Deployment of a passive acoustic detection system for reactive collision avoidance in autonomous underwater vehicles
Author(s)Viquez Rojas, Oscar Alberto
Massachusetts Institute of Technology. Department of Mechanical Engineering.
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The use of autonomous vehicles in air, land and water has grown in recent years, with increased attention given to heavily transited areas. For the case of autonomous underwater vehicles, these regions of interest include harbors and river basins where the risk of collision rapidly increases with the number of ships. This thesis presents a collision avoidance system based on passive acoustic sensing, which may be used to alert an AUV's autonomy software of the threat that an approaching vessel may represent in such shallow water environments. Experiments were conducted to collect and process data from static and vehicle-mounted hydrophone arrays, and preliminary measurements were post-processed using various signal smoothing and data-fitting techniques. Results were then compared with a mathematical model used to describe the expected sound propagation profile, to identify how the system was limited by disturbances in the test conditions, such as variable ship speed and bearing, with respect to the vehicle's frame of reference. The benefits and limitations of each data processing approach were identified, and are herein discussed through three separate case studies to highlight the benefit of parallel-model fitting. A Bluefin SandShark AUV was used for a series of deployments performed to test the vehicle's ability to change behaviors in response to approaching vessels that present a chance of collision, relying exclusively on this passive sensing system as the alarm trigger. During the final autonomous behavior-response experiments spanning six distinct deployments, a total of 21 successful alarm triggers were recorded in the vehicle logs, along with a cumulative 142 minutes of acoustic data.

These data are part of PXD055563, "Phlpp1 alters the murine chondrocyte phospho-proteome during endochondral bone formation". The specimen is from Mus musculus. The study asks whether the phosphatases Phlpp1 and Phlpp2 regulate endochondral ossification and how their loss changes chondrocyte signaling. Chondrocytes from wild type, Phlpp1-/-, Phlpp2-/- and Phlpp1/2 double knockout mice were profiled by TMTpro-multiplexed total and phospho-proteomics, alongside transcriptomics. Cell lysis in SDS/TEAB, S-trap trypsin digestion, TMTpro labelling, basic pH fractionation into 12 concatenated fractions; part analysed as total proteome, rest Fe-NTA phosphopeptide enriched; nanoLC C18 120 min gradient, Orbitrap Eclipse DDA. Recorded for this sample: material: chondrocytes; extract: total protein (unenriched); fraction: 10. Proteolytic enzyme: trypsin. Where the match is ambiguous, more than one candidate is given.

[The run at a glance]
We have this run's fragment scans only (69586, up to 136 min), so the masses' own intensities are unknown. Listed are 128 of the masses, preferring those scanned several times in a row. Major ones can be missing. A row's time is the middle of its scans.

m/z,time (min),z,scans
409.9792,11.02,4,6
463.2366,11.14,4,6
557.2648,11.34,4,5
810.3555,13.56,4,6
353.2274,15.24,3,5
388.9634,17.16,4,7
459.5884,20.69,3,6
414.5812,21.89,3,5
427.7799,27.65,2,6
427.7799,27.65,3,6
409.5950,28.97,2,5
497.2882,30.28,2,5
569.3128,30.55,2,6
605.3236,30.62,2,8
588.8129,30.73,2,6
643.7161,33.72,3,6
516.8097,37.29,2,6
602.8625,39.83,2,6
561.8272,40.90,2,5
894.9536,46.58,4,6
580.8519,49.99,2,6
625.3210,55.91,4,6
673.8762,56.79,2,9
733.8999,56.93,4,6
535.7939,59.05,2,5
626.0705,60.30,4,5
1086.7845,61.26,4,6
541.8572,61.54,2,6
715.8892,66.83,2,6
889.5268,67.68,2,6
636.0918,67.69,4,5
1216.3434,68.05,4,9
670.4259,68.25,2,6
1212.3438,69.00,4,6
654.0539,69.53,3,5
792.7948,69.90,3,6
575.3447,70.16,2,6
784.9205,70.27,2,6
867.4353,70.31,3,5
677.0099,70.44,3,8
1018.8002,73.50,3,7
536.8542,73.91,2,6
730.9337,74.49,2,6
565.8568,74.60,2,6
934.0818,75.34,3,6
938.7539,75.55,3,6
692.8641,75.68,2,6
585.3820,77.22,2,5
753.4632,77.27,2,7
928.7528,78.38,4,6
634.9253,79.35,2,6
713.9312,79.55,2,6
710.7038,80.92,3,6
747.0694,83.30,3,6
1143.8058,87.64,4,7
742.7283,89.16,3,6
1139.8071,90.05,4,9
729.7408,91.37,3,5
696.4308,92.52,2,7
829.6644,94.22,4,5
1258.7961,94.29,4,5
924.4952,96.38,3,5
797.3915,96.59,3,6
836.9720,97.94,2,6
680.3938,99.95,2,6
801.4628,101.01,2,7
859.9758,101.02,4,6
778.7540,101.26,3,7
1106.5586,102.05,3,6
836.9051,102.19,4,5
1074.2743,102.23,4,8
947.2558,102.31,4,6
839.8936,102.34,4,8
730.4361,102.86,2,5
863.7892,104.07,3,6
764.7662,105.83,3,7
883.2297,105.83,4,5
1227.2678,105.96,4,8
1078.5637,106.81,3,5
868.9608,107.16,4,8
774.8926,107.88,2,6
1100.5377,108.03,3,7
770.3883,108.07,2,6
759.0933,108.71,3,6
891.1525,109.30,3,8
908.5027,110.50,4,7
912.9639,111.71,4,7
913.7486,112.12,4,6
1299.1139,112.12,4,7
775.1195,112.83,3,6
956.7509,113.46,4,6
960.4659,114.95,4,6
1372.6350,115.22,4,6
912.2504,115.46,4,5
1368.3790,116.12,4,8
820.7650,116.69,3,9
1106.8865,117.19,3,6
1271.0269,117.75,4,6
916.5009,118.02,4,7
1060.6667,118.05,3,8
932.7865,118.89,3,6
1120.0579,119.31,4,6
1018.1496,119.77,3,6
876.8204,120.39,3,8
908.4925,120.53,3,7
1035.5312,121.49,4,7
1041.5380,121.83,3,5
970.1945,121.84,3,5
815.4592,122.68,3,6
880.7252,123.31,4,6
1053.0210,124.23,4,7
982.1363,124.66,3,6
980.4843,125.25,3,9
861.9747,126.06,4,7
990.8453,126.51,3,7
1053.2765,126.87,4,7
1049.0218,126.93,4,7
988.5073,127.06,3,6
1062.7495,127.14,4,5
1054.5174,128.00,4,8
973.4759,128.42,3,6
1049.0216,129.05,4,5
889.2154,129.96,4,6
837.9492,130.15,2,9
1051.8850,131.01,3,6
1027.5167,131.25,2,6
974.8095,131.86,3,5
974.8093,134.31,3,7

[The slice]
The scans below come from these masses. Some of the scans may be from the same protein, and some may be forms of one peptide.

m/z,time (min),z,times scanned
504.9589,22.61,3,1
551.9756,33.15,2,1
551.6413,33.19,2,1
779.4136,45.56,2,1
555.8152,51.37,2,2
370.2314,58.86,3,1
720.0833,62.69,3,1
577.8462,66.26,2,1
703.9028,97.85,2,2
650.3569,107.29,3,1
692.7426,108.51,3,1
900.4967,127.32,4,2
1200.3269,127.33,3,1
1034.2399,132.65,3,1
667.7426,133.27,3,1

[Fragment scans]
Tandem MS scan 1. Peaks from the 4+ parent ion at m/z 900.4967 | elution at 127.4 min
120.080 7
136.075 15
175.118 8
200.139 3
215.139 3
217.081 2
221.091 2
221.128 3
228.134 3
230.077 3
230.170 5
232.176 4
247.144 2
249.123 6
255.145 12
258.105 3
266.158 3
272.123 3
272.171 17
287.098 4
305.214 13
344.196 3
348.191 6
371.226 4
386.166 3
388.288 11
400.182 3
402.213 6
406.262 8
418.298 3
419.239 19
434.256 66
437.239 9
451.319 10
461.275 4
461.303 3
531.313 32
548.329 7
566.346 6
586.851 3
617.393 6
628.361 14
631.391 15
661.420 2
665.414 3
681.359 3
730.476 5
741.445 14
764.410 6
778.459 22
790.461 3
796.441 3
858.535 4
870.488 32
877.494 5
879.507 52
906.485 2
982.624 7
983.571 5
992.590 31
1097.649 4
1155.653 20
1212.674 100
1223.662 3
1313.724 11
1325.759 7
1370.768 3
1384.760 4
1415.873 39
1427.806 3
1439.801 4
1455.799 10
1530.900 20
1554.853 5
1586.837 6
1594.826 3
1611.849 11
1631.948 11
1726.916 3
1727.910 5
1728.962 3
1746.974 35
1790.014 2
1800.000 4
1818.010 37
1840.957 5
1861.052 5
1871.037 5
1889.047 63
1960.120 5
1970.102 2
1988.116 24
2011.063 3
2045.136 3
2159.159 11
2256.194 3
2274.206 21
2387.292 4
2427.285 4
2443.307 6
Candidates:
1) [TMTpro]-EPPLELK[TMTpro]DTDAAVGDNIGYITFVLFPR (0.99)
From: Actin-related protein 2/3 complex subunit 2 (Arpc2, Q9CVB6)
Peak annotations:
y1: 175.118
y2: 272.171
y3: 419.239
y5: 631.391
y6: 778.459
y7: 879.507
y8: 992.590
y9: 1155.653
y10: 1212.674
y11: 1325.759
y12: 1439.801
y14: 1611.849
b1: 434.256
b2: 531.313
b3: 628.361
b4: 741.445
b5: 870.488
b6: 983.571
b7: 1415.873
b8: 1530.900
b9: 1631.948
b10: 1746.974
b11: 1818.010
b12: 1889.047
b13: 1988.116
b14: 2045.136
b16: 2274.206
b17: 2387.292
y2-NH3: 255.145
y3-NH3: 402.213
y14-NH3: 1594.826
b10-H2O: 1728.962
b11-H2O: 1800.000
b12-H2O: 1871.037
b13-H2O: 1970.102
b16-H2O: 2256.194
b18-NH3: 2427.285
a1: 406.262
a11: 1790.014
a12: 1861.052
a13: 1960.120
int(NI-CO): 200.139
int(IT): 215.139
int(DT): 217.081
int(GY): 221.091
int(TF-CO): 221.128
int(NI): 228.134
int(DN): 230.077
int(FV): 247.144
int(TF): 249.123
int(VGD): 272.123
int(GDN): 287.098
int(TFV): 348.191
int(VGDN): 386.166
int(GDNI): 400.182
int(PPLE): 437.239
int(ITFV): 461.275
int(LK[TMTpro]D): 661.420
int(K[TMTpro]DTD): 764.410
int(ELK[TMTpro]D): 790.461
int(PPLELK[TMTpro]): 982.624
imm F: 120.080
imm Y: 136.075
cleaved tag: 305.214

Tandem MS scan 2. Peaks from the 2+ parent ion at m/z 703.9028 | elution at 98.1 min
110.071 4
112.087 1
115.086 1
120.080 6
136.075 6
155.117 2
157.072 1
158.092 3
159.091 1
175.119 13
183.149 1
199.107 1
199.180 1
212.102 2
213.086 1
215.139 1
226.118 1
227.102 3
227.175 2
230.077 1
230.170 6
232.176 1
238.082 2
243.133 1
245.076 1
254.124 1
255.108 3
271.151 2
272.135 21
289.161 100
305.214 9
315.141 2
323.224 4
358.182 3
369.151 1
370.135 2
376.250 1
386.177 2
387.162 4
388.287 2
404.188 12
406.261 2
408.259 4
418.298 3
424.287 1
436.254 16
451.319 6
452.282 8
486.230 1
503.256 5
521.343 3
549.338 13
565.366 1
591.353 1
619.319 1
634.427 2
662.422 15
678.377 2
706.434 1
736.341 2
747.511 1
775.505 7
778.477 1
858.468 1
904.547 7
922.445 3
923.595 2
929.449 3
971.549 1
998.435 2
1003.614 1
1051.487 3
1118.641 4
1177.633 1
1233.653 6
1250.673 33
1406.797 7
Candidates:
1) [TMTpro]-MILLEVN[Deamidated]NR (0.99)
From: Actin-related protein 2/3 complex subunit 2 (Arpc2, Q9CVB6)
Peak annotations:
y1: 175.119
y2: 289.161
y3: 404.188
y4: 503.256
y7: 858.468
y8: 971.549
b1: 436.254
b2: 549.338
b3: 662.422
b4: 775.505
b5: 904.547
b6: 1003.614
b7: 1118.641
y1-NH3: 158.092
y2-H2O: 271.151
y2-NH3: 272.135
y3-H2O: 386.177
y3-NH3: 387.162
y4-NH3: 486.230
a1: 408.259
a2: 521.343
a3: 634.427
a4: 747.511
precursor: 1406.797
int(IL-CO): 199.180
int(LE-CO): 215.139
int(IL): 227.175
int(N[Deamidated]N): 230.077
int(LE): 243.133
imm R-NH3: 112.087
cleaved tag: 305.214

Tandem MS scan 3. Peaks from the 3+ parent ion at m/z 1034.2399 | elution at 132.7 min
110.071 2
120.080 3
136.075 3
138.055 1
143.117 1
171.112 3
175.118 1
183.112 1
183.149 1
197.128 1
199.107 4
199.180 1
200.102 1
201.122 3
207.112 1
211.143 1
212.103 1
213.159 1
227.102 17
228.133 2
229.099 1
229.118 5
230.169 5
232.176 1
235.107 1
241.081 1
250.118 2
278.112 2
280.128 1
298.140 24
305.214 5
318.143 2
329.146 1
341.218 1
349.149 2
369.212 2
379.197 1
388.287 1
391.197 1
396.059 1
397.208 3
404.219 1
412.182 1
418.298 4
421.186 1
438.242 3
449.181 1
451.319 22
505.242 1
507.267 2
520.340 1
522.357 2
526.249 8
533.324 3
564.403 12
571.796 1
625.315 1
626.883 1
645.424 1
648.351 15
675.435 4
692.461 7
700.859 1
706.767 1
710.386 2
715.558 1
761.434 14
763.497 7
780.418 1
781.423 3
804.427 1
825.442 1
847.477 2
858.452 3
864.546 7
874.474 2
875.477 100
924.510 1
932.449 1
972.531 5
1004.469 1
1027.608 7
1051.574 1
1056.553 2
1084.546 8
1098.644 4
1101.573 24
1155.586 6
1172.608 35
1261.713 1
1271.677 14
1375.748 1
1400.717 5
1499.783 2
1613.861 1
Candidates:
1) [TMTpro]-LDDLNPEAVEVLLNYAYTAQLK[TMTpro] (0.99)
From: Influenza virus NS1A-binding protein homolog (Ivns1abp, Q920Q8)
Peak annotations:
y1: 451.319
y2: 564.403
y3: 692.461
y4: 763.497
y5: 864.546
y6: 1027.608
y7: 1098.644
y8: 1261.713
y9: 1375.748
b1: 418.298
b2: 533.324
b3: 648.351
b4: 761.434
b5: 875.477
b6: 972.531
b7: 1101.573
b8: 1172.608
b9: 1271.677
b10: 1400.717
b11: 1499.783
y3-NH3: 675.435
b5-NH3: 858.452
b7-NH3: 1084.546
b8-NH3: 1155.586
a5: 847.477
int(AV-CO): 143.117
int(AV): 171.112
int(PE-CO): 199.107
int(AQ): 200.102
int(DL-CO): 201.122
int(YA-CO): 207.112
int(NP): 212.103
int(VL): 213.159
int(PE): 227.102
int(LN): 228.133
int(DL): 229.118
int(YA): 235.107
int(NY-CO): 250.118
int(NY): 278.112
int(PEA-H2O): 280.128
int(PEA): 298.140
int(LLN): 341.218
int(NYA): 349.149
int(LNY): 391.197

Thesis: S.M., Massachusetts Institute of Technology, Department of Mechanical Engineering, 2017.Cataloged from PDF version of thesis.Includes bibliographical references (pages 75-76).
DepartmentMassachusetts Institute of Technology. Department of Mechanical Engineering
Massachusetts Institute of Technology